There is something very special about plein aire paintings. By the sheer nature of the fact that the artist has to leave the comfort of the studio and put themselves in the elements there will be a memory attached to each painting. The goal of a plein aire study is not so much an aesthetic outcome but an honest capturing of the experience. For this series I remember the pestering flies when I trekked out in the pasture to paint “Line of Milk Makers” in July (notice the cow’s tails swishing) and the gorgeous May day when pulled to the side of the road to paint “Oliver Hill Farm and Windmill Study”. Many of these images are from my own farm in Vermont, where I have the luxury of stepping out my door in the early morning or late day to capture the light on our own working landscape. Plein Aire studies are a capturing of a unique moment in time, and in a world that moves so fast it is reassuring to know that there are artists out there, brushes in hand, transcending time and making a moment immortal.
Hannah Sessions, a native Vermonter, who lives, works and paints on her goat dairy farm in Leicester, Vermont.
Soon after graduating from Bates College with a degree in Studio Art and Political Science, she and her husband established Blue Ledge Farm and Cheese in 2000. Art and painting took a backseat to raising children and goats for a few years, but beginning in 2008 Hannah returned to her painting. Time away has matured her style, and given her new appreciation for the opportunity to reflect and express oneself through the application of paint on canvas.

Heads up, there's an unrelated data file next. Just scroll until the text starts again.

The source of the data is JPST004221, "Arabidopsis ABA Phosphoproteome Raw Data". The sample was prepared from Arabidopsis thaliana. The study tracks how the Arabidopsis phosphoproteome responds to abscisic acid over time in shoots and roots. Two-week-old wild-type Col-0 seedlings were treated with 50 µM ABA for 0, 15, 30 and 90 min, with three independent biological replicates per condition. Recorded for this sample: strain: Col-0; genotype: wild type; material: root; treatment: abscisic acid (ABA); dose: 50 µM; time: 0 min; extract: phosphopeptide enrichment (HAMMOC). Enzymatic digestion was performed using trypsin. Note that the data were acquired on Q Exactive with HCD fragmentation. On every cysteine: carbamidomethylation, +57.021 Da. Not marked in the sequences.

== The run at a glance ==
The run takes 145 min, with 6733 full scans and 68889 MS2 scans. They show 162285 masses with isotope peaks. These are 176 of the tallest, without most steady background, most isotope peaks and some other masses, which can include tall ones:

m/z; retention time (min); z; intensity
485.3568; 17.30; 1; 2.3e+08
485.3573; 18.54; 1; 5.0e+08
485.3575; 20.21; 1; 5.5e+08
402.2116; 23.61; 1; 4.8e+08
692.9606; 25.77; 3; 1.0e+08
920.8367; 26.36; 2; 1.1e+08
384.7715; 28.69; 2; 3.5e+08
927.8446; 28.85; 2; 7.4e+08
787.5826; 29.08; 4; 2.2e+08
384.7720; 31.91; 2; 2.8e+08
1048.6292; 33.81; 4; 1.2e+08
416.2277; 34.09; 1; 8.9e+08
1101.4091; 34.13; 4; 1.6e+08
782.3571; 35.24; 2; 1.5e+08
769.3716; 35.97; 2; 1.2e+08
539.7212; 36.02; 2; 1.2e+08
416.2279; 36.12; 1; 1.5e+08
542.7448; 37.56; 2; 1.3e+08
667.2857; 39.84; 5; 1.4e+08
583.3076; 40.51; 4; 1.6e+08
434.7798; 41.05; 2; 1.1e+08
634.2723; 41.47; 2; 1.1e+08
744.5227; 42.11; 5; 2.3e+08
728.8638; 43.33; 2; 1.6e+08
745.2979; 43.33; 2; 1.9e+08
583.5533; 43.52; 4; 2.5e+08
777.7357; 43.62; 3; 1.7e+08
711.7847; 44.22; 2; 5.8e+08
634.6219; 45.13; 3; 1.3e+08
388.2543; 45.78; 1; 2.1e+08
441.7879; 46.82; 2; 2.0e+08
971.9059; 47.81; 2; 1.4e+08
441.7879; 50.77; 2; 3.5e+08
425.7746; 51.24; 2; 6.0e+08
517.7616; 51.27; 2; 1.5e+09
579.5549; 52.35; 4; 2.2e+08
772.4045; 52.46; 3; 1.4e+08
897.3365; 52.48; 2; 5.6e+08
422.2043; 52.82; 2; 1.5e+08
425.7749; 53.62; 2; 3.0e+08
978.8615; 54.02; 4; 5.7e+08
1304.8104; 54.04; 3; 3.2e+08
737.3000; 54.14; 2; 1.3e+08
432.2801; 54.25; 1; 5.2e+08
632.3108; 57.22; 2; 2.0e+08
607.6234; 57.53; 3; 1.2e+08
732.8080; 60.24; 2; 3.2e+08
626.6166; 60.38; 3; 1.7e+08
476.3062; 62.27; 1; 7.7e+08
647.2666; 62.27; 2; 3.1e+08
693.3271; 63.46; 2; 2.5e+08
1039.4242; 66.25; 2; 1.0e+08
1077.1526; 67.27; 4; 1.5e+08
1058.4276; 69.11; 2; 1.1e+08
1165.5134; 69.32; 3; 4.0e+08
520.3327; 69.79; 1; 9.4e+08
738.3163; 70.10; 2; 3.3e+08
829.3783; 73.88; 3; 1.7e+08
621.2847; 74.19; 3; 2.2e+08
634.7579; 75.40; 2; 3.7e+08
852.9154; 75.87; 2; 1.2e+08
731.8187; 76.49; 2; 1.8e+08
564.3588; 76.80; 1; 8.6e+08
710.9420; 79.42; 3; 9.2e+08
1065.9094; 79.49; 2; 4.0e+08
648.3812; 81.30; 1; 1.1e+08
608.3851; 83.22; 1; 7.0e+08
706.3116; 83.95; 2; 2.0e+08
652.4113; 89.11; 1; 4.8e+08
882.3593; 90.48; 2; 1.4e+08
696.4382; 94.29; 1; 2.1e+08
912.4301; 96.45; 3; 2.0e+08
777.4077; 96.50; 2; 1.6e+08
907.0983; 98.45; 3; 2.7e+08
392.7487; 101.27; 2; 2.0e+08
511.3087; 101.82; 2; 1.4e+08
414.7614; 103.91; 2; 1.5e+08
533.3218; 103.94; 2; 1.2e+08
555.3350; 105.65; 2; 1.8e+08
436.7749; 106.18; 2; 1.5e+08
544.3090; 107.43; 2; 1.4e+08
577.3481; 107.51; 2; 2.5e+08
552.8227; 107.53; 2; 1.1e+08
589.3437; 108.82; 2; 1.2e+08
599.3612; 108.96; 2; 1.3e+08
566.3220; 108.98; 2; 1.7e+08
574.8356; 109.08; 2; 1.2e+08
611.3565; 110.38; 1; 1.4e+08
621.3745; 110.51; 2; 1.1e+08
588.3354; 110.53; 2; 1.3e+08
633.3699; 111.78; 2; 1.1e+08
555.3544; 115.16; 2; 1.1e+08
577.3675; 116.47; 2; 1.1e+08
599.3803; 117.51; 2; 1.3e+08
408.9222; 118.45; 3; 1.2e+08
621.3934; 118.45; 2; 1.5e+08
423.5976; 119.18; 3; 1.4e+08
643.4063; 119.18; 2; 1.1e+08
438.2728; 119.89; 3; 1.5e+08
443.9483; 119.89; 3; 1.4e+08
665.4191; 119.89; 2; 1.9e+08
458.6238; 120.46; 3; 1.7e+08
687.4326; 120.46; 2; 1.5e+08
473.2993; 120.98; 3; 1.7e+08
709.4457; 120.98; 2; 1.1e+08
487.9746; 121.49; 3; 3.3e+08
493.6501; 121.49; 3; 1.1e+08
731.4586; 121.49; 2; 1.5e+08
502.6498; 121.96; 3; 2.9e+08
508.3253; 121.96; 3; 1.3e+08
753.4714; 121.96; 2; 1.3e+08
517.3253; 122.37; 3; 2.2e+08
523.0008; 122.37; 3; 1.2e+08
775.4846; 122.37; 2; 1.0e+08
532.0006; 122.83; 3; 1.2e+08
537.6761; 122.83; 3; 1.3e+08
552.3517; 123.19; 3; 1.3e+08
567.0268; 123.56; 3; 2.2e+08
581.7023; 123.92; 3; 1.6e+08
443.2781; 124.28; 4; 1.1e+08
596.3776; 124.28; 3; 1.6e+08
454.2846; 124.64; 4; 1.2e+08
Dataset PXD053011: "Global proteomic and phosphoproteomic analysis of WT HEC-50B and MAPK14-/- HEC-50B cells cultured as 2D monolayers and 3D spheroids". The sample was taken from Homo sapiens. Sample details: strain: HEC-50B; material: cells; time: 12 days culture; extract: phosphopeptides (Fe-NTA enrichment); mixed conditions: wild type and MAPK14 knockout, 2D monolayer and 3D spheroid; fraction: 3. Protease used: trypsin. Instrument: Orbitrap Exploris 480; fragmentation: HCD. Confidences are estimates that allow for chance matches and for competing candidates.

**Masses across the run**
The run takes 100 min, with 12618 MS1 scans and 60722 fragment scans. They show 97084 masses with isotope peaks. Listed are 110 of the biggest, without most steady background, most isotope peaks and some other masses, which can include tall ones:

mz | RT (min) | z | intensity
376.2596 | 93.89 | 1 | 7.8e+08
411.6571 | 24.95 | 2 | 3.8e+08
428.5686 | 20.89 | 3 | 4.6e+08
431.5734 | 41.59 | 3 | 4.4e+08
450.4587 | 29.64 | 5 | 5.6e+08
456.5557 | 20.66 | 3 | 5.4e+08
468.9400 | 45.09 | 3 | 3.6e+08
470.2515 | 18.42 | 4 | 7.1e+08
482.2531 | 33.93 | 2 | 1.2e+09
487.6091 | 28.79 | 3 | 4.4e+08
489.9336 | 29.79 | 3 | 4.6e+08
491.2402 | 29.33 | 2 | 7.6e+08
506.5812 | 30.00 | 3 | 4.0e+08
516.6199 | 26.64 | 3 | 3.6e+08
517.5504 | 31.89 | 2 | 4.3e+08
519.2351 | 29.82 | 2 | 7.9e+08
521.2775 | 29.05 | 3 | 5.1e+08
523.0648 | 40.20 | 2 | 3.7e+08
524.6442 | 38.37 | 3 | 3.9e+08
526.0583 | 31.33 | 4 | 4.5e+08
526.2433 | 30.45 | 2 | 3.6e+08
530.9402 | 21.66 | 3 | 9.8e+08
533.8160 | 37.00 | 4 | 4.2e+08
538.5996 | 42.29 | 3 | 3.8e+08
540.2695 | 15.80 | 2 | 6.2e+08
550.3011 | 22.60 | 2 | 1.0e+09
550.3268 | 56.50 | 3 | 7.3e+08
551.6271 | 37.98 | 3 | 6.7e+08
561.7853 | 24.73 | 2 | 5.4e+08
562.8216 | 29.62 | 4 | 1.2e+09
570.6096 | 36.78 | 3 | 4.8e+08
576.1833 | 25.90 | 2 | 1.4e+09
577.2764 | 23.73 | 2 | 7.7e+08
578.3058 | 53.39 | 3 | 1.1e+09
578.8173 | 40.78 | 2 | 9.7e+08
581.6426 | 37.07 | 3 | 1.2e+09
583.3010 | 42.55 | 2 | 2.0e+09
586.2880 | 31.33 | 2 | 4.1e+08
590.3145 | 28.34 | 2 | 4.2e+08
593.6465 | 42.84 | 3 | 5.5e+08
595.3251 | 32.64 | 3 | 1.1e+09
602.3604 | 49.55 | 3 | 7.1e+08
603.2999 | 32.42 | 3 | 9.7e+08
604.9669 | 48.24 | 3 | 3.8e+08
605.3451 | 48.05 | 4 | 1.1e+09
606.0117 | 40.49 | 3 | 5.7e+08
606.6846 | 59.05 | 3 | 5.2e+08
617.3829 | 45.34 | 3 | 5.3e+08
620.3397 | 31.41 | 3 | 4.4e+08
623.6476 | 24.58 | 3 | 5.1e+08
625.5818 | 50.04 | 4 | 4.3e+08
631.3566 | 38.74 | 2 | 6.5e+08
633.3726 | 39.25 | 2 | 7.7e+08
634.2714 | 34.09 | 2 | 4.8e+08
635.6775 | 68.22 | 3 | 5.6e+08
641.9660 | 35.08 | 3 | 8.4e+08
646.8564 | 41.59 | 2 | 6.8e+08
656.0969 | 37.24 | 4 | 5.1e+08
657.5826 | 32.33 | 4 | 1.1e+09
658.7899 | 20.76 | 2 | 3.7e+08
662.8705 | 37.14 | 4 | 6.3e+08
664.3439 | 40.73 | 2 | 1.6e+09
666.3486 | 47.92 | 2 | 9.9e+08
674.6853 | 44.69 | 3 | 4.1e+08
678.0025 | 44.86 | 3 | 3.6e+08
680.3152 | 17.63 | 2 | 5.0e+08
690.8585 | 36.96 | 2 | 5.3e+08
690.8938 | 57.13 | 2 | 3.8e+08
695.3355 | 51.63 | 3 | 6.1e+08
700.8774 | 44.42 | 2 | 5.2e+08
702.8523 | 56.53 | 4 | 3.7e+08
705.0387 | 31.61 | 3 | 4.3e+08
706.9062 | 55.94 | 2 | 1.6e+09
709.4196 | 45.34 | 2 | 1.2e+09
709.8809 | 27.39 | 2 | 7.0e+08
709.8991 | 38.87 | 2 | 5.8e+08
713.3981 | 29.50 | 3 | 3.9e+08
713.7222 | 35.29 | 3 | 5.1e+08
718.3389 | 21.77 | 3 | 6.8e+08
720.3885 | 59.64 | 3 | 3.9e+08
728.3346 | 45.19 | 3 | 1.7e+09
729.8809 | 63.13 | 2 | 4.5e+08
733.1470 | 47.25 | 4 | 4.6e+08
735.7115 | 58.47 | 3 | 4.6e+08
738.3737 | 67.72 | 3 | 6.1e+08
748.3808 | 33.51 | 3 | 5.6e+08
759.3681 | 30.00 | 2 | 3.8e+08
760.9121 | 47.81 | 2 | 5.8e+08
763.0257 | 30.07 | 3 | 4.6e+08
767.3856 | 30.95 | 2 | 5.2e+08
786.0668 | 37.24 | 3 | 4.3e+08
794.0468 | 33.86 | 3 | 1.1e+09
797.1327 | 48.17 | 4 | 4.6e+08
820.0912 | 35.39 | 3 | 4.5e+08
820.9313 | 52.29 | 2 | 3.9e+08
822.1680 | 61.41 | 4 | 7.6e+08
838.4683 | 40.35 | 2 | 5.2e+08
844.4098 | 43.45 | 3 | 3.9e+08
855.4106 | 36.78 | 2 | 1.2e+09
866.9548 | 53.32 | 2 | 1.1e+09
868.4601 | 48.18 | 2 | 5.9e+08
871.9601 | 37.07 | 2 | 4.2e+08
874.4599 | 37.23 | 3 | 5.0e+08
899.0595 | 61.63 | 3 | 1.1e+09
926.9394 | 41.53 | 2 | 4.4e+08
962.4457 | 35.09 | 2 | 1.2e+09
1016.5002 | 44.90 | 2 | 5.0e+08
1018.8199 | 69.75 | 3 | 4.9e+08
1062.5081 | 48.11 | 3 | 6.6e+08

“As a farmer I work with life everyday and my challenge is to capture, whether it is through an animal, a flower, a landscape, the essence or spark of life all around us. We are part of a community of plants and animals, all striving, and it is the job of the artist to record that, and to remind us that beauty and life struggle are around us all the time.” Her animal paintings in particular represent the unique relationship that a farmer has with her or his livestock: “When I paint one of our animals I am both thinking about her name and personality as well as her shape and the way the light reflects. I try to let the dignity and individuality of each animal come through, like a true portrait. Because I live and breathe farm life, my subject matter is plentiful!”
Hannah has been a member of the Brandon Artists Guild Brandon, VT since 2008 and Edgewater Gallery in Middlebury, VT since 2010. She and her husband also exhibit work in their on-farm gallery, Blue Ledge Gallery, and online at www.blueledgegallery.com.